filippo.possenti at gmail.com
Tue May 2 22:27:54 EDT 2006
What about writing a short list of "what you can do and what you can't do"?
The communication deficiency caused by too long text is very common.
This is why I initially chose a Creative Commons license for my project.
The Creative Commons team has made a great job in writing a brief
description of what their licenses allow and deny. This helps people
greatly, since in most cases it allow people to know quite instantly if
the program is suitable for them. Plus, by specifying that such a short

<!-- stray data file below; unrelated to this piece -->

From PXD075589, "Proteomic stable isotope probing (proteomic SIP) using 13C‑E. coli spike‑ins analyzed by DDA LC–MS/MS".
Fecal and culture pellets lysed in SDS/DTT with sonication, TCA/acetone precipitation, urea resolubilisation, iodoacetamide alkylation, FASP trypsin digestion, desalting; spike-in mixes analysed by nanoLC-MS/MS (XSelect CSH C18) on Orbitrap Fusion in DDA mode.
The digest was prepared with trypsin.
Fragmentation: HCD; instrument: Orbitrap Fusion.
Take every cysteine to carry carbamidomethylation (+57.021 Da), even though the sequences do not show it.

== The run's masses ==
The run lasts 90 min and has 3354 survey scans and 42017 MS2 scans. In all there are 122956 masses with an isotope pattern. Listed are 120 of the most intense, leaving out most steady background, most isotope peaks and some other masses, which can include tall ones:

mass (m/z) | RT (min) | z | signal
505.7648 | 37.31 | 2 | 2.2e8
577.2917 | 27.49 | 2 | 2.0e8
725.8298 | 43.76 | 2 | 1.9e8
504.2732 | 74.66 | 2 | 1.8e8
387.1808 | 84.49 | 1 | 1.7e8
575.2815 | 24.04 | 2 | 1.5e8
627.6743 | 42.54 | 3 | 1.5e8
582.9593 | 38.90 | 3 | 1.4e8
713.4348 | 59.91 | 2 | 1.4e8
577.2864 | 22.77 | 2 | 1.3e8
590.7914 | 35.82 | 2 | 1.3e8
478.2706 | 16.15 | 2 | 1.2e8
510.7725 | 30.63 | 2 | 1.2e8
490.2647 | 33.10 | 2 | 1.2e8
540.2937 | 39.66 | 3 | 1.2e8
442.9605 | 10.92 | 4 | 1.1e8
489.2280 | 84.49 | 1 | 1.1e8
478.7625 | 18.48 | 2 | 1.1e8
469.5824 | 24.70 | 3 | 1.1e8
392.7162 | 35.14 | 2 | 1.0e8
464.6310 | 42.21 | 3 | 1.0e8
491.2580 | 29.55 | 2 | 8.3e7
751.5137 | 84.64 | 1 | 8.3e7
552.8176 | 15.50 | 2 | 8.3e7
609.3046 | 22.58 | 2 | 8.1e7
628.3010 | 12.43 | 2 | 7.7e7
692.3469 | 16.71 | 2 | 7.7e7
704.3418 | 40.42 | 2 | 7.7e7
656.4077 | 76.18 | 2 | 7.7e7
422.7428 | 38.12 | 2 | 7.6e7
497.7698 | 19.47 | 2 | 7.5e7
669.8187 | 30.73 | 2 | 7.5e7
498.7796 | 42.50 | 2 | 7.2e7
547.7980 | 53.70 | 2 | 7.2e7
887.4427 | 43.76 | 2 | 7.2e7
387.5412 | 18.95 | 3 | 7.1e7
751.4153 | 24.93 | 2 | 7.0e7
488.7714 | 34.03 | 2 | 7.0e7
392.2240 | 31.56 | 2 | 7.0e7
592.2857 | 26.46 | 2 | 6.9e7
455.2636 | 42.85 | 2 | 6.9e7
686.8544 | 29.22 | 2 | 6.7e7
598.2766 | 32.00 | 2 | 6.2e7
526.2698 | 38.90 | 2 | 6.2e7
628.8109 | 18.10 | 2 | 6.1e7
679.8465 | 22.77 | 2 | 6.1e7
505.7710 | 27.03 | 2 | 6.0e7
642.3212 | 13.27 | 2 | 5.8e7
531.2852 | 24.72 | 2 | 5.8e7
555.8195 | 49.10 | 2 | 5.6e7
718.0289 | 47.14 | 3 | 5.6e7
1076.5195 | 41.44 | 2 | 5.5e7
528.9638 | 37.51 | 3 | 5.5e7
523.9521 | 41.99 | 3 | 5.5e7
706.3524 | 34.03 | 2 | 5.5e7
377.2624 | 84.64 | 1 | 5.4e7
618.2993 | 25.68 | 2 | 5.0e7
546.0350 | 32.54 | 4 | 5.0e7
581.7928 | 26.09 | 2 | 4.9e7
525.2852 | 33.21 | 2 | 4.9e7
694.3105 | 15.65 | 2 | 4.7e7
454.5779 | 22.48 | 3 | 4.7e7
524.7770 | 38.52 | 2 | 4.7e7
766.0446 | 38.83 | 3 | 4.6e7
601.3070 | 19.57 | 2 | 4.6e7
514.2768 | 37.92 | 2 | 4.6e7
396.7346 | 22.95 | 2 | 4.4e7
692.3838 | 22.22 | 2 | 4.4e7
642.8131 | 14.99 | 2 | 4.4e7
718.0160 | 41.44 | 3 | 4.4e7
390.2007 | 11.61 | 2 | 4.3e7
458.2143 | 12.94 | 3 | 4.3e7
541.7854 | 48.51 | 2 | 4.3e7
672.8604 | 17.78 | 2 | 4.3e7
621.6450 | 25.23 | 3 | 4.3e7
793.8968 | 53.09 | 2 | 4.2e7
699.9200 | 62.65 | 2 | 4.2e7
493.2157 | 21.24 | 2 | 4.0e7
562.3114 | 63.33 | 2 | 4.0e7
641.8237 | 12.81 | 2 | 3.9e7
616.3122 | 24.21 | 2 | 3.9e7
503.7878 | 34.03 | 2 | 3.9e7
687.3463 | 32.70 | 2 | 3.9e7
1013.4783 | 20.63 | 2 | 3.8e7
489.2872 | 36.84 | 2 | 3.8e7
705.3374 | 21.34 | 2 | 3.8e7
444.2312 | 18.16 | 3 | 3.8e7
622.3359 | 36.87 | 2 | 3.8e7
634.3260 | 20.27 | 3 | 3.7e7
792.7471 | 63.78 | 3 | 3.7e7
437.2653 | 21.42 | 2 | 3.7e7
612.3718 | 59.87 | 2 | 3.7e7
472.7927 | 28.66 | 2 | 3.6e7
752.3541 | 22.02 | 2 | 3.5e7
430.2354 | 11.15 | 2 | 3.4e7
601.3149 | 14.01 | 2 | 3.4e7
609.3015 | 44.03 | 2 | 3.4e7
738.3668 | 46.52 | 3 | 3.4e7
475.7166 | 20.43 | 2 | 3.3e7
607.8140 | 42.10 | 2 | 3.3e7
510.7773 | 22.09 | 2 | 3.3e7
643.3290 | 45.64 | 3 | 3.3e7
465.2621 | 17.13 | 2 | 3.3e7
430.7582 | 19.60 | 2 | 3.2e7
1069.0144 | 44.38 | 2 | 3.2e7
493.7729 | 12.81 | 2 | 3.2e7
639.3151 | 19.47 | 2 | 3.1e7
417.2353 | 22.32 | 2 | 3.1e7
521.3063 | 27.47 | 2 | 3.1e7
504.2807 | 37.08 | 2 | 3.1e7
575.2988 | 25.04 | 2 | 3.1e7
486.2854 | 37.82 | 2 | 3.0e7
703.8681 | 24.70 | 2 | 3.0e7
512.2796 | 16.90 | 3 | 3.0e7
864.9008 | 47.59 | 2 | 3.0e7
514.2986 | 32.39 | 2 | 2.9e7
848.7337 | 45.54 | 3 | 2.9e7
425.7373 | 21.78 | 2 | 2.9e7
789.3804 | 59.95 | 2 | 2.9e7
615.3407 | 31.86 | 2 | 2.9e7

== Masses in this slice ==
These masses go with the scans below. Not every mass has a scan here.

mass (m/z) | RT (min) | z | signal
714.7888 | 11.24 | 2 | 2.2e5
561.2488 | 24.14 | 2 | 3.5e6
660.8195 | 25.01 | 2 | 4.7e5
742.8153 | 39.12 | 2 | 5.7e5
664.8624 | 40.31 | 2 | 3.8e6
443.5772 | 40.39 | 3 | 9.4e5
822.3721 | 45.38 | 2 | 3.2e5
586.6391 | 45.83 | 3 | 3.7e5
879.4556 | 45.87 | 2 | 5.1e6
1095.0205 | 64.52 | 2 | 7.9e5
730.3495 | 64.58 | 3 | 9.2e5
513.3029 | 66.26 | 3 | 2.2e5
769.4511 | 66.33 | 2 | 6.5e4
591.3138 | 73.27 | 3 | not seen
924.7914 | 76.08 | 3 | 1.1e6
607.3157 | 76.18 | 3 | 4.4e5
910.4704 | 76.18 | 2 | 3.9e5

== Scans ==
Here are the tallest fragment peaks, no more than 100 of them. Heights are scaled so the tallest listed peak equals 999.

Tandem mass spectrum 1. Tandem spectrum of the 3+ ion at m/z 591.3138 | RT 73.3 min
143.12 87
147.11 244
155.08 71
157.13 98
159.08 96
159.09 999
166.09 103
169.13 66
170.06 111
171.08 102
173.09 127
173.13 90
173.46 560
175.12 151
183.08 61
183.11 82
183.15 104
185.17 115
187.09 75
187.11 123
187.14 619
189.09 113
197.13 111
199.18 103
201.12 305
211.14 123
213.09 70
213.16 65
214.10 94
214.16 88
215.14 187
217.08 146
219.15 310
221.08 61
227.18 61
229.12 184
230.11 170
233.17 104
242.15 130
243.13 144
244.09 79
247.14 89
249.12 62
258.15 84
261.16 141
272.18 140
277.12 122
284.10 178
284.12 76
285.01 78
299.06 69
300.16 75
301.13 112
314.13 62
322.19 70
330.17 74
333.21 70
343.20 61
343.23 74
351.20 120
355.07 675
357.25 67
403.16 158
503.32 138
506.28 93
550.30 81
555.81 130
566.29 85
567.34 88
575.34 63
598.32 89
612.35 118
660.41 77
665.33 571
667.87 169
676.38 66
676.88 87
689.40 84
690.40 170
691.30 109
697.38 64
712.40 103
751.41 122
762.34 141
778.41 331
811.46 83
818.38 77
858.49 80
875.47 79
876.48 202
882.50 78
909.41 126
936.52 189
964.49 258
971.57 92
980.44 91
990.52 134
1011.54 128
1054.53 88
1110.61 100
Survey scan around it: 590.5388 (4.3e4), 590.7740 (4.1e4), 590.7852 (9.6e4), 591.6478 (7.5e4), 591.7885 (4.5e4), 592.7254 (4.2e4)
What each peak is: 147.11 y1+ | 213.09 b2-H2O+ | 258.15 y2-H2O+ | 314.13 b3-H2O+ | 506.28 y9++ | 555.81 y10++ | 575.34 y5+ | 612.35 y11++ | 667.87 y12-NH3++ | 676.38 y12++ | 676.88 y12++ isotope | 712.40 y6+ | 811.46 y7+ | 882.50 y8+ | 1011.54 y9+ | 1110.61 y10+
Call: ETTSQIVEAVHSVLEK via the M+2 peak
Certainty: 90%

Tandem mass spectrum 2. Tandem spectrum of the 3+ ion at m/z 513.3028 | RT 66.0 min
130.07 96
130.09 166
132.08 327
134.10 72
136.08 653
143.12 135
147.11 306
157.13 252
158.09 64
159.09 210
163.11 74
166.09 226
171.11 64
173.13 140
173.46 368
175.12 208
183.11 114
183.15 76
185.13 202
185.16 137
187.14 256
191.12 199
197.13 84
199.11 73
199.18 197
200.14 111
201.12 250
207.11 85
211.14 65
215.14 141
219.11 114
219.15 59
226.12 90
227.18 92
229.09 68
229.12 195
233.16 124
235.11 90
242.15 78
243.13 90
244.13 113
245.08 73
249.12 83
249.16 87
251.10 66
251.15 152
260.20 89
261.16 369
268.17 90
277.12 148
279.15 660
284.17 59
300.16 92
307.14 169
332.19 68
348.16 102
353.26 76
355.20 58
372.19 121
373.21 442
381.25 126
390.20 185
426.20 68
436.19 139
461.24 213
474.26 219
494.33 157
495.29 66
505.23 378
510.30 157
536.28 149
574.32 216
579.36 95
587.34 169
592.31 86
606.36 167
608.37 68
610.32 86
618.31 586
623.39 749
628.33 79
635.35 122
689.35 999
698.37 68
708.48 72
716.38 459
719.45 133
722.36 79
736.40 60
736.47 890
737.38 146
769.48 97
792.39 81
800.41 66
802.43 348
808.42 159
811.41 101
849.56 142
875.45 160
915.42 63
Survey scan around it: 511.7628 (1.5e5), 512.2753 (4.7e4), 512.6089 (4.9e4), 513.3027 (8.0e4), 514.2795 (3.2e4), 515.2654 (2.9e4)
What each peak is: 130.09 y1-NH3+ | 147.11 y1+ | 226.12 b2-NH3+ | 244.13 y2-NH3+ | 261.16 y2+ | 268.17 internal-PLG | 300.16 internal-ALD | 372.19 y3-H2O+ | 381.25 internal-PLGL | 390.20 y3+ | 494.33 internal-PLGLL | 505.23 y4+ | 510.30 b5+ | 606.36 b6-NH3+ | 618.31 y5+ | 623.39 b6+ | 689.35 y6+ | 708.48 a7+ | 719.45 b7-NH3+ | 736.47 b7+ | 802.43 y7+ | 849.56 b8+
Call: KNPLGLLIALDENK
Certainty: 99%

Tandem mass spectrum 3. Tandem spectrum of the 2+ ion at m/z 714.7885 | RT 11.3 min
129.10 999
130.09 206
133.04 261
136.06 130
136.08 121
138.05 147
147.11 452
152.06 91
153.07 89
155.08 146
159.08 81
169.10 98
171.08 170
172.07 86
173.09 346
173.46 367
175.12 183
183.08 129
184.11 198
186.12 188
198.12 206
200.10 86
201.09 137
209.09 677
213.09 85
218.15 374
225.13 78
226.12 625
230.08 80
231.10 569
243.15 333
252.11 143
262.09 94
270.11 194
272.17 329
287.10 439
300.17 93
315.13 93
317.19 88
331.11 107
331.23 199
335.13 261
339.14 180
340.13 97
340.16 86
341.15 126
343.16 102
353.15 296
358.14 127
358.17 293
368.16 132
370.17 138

list doesn't free the user from reading the full license text, you'll
make clear that the text has the only scope of "covering the most
I don't know if I expressed myself correctly, so I'll make an example:
The license you'll have to adopt for your extension, will allow other
1. use the extension
2. view the sourcecode
3. make derived projects, using your sourcecode as the base
Plus, remember that this small list is not considering many important
things. We recommend reading the full license text at the URL: <license url>
This is short enough to be placed inside an e-mail without being ignored...
Michael Johnston wrote:
> too much text in an email will be skipped over as well.
> it's lose lose.
> Project_owners mailing list
> Project_owners at mozdev.org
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